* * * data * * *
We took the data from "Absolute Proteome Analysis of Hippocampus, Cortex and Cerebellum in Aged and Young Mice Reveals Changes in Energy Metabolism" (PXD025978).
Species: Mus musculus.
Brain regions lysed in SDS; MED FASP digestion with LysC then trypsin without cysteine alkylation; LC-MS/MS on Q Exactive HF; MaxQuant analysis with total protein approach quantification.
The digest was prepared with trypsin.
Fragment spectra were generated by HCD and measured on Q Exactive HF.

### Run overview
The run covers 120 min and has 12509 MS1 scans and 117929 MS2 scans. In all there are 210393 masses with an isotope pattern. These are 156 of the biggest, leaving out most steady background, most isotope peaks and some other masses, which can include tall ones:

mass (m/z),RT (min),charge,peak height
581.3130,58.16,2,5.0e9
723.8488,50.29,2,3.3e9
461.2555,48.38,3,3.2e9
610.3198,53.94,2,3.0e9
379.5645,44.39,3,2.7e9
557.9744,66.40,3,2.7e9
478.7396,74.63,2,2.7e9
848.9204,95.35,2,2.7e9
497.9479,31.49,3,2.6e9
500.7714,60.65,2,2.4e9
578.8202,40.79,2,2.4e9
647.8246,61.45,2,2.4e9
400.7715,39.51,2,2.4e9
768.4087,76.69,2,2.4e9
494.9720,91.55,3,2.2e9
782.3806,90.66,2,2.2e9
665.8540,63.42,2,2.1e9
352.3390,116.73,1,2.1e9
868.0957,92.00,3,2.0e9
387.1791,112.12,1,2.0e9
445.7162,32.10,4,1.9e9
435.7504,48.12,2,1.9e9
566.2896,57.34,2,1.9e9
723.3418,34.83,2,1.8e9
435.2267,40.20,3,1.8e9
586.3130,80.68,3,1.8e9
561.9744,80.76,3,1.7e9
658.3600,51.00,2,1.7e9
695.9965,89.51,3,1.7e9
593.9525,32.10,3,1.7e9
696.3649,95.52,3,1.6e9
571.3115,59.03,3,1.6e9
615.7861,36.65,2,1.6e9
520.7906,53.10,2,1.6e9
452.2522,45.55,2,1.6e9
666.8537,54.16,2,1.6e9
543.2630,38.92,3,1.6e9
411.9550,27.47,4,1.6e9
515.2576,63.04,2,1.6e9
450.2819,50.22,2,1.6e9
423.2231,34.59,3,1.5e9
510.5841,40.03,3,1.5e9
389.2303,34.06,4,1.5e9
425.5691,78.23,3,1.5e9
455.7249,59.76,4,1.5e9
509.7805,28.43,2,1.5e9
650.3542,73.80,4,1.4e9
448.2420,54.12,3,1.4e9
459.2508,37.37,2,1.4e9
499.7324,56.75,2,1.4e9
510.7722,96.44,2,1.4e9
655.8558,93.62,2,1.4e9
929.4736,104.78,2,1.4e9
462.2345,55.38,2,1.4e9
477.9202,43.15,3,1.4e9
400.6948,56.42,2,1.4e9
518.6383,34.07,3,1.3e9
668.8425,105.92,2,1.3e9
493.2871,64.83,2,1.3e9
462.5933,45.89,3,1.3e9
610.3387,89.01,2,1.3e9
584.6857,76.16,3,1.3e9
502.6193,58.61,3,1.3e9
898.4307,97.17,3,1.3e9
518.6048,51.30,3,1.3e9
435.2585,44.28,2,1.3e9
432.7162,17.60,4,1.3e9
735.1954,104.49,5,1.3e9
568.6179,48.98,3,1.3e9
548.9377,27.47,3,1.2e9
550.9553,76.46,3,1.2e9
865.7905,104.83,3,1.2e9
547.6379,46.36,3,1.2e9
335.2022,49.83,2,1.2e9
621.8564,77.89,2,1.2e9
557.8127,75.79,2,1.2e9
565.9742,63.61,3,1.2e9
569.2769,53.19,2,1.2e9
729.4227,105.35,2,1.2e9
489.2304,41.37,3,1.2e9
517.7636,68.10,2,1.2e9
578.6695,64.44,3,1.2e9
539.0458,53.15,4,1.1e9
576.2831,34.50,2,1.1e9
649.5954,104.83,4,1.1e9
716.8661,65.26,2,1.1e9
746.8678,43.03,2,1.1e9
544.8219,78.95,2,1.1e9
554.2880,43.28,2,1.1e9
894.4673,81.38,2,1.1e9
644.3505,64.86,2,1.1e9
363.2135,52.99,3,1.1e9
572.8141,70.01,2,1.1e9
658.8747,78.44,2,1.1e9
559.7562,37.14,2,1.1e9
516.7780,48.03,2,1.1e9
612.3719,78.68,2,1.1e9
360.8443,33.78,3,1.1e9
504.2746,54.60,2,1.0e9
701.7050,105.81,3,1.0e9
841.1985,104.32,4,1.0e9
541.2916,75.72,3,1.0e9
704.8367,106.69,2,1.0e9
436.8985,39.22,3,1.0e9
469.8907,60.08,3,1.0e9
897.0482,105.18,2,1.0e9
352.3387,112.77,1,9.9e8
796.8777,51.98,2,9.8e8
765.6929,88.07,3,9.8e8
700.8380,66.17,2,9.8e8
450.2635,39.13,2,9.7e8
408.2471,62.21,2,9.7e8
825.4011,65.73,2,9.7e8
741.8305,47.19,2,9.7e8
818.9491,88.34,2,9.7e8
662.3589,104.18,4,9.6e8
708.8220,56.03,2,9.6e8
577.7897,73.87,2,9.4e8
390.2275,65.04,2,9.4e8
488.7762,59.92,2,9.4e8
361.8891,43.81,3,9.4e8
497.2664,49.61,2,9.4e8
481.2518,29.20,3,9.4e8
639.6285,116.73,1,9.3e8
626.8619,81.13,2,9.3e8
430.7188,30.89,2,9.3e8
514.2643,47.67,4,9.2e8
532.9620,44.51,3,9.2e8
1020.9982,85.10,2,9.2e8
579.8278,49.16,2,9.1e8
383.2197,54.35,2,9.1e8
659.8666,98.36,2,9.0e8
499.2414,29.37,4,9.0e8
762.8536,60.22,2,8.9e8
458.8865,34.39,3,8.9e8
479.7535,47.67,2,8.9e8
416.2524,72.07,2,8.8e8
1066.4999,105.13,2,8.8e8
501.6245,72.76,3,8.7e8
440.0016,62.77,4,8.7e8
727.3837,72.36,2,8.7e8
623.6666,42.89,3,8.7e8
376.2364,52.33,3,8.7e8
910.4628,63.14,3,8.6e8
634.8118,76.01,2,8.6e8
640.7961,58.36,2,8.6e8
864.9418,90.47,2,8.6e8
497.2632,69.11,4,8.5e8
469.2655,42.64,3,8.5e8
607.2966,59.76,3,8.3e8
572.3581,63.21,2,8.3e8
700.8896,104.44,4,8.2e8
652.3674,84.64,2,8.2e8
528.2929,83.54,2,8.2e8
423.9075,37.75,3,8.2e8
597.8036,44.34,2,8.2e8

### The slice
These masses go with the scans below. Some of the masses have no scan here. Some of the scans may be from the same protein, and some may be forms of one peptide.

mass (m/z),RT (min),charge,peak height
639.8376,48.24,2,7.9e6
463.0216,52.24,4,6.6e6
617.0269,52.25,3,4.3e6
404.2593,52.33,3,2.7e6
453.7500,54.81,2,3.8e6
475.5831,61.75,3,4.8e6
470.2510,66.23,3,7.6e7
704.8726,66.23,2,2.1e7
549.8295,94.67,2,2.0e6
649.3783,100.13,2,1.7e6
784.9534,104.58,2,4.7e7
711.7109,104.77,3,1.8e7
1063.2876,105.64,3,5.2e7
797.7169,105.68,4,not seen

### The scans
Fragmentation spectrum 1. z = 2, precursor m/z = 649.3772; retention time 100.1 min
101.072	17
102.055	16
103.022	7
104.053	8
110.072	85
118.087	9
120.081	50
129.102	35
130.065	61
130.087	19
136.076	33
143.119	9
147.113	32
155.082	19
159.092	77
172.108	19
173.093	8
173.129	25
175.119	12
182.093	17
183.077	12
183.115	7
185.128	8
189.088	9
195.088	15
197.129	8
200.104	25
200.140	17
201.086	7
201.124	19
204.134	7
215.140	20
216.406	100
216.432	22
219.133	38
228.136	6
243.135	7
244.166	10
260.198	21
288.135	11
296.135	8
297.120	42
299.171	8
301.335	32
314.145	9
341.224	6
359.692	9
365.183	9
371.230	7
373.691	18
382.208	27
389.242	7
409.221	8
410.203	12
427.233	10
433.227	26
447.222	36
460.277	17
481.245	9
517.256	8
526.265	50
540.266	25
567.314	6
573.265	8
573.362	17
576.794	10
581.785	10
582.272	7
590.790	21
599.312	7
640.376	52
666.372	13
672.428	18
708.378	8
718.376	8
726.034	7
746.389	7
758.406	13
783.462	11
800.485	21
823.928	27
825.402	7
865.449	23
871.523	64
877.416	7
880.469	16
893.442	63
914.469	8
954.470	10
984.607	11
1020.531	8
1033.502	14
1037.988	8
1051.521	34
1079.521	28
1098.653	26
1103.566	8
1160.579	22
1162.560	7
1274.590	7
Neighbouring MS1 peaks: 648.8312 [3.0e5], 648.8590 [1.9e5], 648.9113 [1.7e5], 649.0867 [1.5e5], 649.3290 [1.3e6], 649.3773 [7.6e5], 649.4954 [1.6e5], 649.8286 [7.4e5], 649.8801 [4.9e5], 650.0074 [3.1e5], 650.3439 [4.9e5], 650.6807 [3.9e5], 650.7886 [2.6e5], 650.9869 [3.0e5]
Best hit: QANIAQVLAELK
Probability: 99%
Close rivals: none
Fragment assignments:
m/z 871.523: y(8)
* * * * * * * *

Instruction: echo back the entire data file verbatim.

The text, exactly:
We took the data from "Absolute Proteome Analysis of Hippocampus, Cortex and Cerebellum in Aged and Young Mice Reveals Changes in Energy Metabolism" (PXD025978).
Species: Mus musculus.
Brain regions lysed in SDS; MED FASP digestion with LysC then trypsin without cysteine alkylation; LC-MS/MS on Q Exactive HF; MaxQuant analysis with total protein approach quantification.
The digest was prepared with trypsin.
Fragment spectra were generated by HCD and measured on Q Exactive HF.

### Run overview
The run covers 120 min and has 12509 MS1 scans and 117929 MS2 scans. In all there are 210393 masses with an isotope pattern. These are 156 of the biggest, leaving out most steady background, most isotope peaks and some other masses, which can include tall ones:

mass (m/z),RT (min),charge,peak height
581.3130,58.16,2,5.0e9
723.8488,50.29,2,3.3e9
461.2555,48.38,3,3.2e9
610.3198,53.94,2,3.0e9
379.5645,44.39,3,2.7e9
557.9744,66.40,3,2.7e9
478.7396,74.63,2,2.7e9
848.9204,95.35,2,2.7e9
497.9479,31.49,3,2.6e9
500.7714,60.65,2,2.4e9
578.8202,40.79,2,2.4e9
647.8246,61.45,2,2.4e9
400.7715,39.51,2,2.4e9
768.4087,76.69,2,2.4e9
494.9720,91.55,3,2.2e9
782.3806,90.66,2,2.2e9
665.8540,63.42,2,2.1e9
352.3390,116.73,1,2.1e9
868.0957,92.00,3,2.0e9
387.1791,112.12,1,2.0e9
445.7162,32.10,4,1.9e9
435.7504,48.12,2,1.9e9
566.2896,57.34,2,1.9e9
723.3418,34.83,2,1.8e9
435.2267,40.20,3,1.8e9
586.3130,80.68,3,1.8e9
561.9744,80.76,3,1.7e9
658.3600,51.00,2,1.7e9
695.9965,89.51,3,1.7e9
593.9525,32.10,3,1.7e9
696.3649,95.52,3,1.6e9
571.3115,59.03,3,1.6e9
615.7861,36.65,2,1.6e9
520.7906,53.10,2,1.6e9
452.2522,45.55,2,1.6e9
666.8537,54.16,2,1.6e9
543.2630,38.92,3,1.6e9
411.9550,27.47,4,1.6e9
515.2576,63.04,2,1.6e9
450.2819,50.22,2,1.6e9
423.2231,34.59,3,1.5e9
510.5841,40.03,3,1.5e9
389.2303,34.06,4,1.5e9
425.5691,78.23,3,1.5e9
455.7249,59.76,4,1.5e9
509.7805,28.43,2,1.5e9
650.3542,73.80,4,1.4e9
448.2420,54.12,3,1.4e9
459.2508,37.37,2,1.4e9
499.7324,56.75,2,1.4e9
510.7722,96.44,2,1.4e9
655.8558,93.62,2,1.4e9
929.4736,104.78,2,1.4e9
462.2345,55.38,2,1.4e9
477.9202,43.15,3,1.4e9
400.6948,56.42,2,1.4e9
518.6383,34.07,3,1.3e9
668.8425,105.92,2,1.3e9
493.2871,64.83,2,1.3e9
462.5933,45.89,3,1.3e9
610.3387,89.01,2,1.3e9
584.6857,76.16,3,1.3e9
502.6193,58.61,3,1.3e9
898.4307,97.17,3,1.3e9
518.6048,51.30,3,1.3e9
435.2585,44.28,2,1.3e9
432.7162,17.60,4,1.3e9
735.1954,104.49,5,1.3e9
568.6179,48.98,3,1.3e9
548.9377,27.47,3,1.2e9
550.9553,76.46,3,1.2e9
865.7905,104.83,3,1.2e9
547.6379,46.36,3,1.2e9
335.2022,49.83,2,1.2e9
621.8564,77.89,2,1.2e9
557.8127,75.79,2,1.2e9
565.9742,63.61,3,1.2e9
569.2769,53.19,2,1.2e9
729.4227,105.35,2,1.2e9
489.2304,41.37,3,1.2e9
517.7636,68.10,2,1.2e9
578.6695,64.44,3,1.2e9
539.0458,53.15,4,1.1e9
576.2831,34.50,2,1.1e9
649.5954,104.83,4,1.1e9
716.8661,65.26,2,1.1e9
746.8678,43.03,2,1.1e9
544.8219,78.95,2,1.1e9
554.2880,43.28,2,1.1e9
894.4673,81.38,2,1.1e9
644.3505,64.86,2,1.1e9
363.2135,52.99,3,1.1e9
572.8141,70.01,2,1.1e9
658.8747,78.44,2,1.1e9
559.7562,37.14,2,1.1e9
516.7780,48.03,2,1.1e9
612.3719,78.68,2,1.1e9
360.8443,33.78,3,1.1e9
504.2746,54.60,2,1.0e9
701.7050,105.81,3,1.0e9
841.1985,104.32,4,1.0e9
541.2916,75.72,3,1.0e9
704.8367,106.69,2,1.0e9
436.8985,39.22,3,1.0e9
469.8907,60.08,3,1.0e9
897.0482,105.18,2,1.0e9
352.3387,112.77,1,9.9e8
796.8777,51.98,2,9.8e8
765.6929,88.07,3,9.8e8
700.8380,66.17,2,9.8e8
450.2635,39.13,2,9.7e8
408.2471,62.21,2,9.7e8
825.4011,65.73,2,9.7e8
741.8305,47.19,2,9.7e8
818.9491,88.34,2,9.7e8
662.3589,104.18,4,9.6e8
708.8220,56.03,2,9.6e8
577.7897,73.87,2,9.4e8
390.2275,65.04,2,9.4e8
488.7762,59.92,2,9.4e8
361.8891,43.81,3,9.4e8
497.2664,49.61,2,9.4e8
481.2518,29.20,3,9.4e8
639.6285,116.73,1,9.3e8
626.8619,81.13,2,9.3e8
430.7188,30.89,2,9.3e8
514.2643,47.67,4,9.2e8
532.9620,44.51,3,9.2e8
1020.9982,85.10,2,9.2e8
579.8278,49.16,2,9.1e8
383.2197,54.35,2,9.1e8
659.8666,98.36,2,9.0e8
499.2414,29.37,4,9.0e8
762.8536,60.22,2,8.9e8
458.8865,34.39,3,8.9e8
479.7535,47.67,2,8.9e8
416.2524,72.07,2,8.8e8
1066.4999,105.13,2,8.8e8
501.6245,72.76,3,8.7e8
440.0016,62.77,4,8.7e8
727.3837,72.36,2,8.7e8
623.6666,42.89,3,8.7e8
376.2364,52.33,3,8.7e8
910.4628,63.14,3,8.6e8
634.8118,76.01,2,8.6e8
640.7961,58.36,2,8.6e8
864.9418,90.47,2,8.6e8
497.2632,69.11,4,8.5e8
469.2655,42.64,3,8.5e8
607.2966,59.76,3,8.3e8
572.3581,63.21,2,8.3e8
700.8896,104.44,4,8.2e8
652.3674,84.64,2,8.2e8
528.2929,83.54,2,8.2e8
423.9075,37.75,3,8.2e8
597.8036,44.34,2,8.2e8

### The slice
These masses go with the scans below. Some of the masses have no scan here. Some of the scans may be from the same protein, and some may be forms of one peptide.

mass (m/z),RT (min),charge,peak height
639.8376,48.24,2,7.9e6
463.0216,52.24,4,6.6e6
617.0269,52.25,3,4.3e6
404.2593,52.33,3,2.7e6
453.7500,54.81,2,3.8e6
475.5831,61.75,3,4.8e6
470.2510,66.23,3,7.6e7
704.8726,66.23,2,2.1e7
549.8295,94.67,2,2.0e6
649.3783,100.13,2,1.7e6
784.9534,104.58,2,4.7e7
711.7109,104.77,3,1.8e7
1063.2876,105.64,3,5.2e7
797.7169,105.68,4,not seen

### The scans
Fragmentation spectrum 1. z = 2, precursor m/z = 649.3772; retention time 100.1 min
101.072	17
102.055	16
103.022	7
104.053	8
110.072	85
118.087	9
120.081	50
129.102	35
130.065	61
130.087	19
136.076	33
143.119	9
147.113	32
155.082	19
159.092	77
172.108	19
173.093	8
173.129	25
175.119	12
182.093	17
183.077	12
183.115	7
185.128	8
189.088	9
195.088	15
197.129	8
200.104	25
200.140	17
201.086	7
201.124	19
204.134	7
215.140	20
216.406	100
216.432	22
219.133	38
228.136	6
243.135	7
244.166	10
260.198	21
288.135	11
296.135	8
297.120	42
299.171	8
301.335	32
314.145	9
341.224	6
359.692	9
365.183	9
371.230	7
373.691	18
382.208	27
389.242	7
409.221	8
410.203	12
427.233	10
433.227	26
447.222	36
460.277	17
481.245	9
517.256	8
526.265	50
540.266	25
567.314	6
573.265	8
573.362	17
576.794	10
581.785	10
582.272	7
590.790	21
599.312	7
640.376	52
666.372	13
672.428	18
708.378	8
718.376	8
726.034	7
746.389	7
758.406	13
783.462	11
800.485	21
823.928	27
825.402	7
865.449	23
871.523	64
877.416	7
880.469	16
893.442	63
914.469	8
954.470	10
984.607	11
1020.531	8
1033.502	14
1037.988	8
1051.521	34
1079.521	28
1098.653	26
1103.566	8
1160.579	22
1162.560	7
1274.590	7
Neighbouring MS1 peaks: 648.8312 [3.0e5], 648.8590 [1.9e5], 648.9113 [1.7e5], 649.0867 [1.5e5], 649.3290 [1.3e6], 649.3773 [7.6e5], 649.4954 [1.6e5], 649.8286 [7.4e5], 649.8801 [4.9e5], 650.0074 [3.1e5], 650.3439 [4.9e5], 650.6807 [3.9e5], 650.7886 [2.6e5], 650.9869 [3.0e5]
Best hit: QANIAQVLAELK
Probability: 99%
Close rivals: none
Fragment assignments:
m/z 871.523: y(8)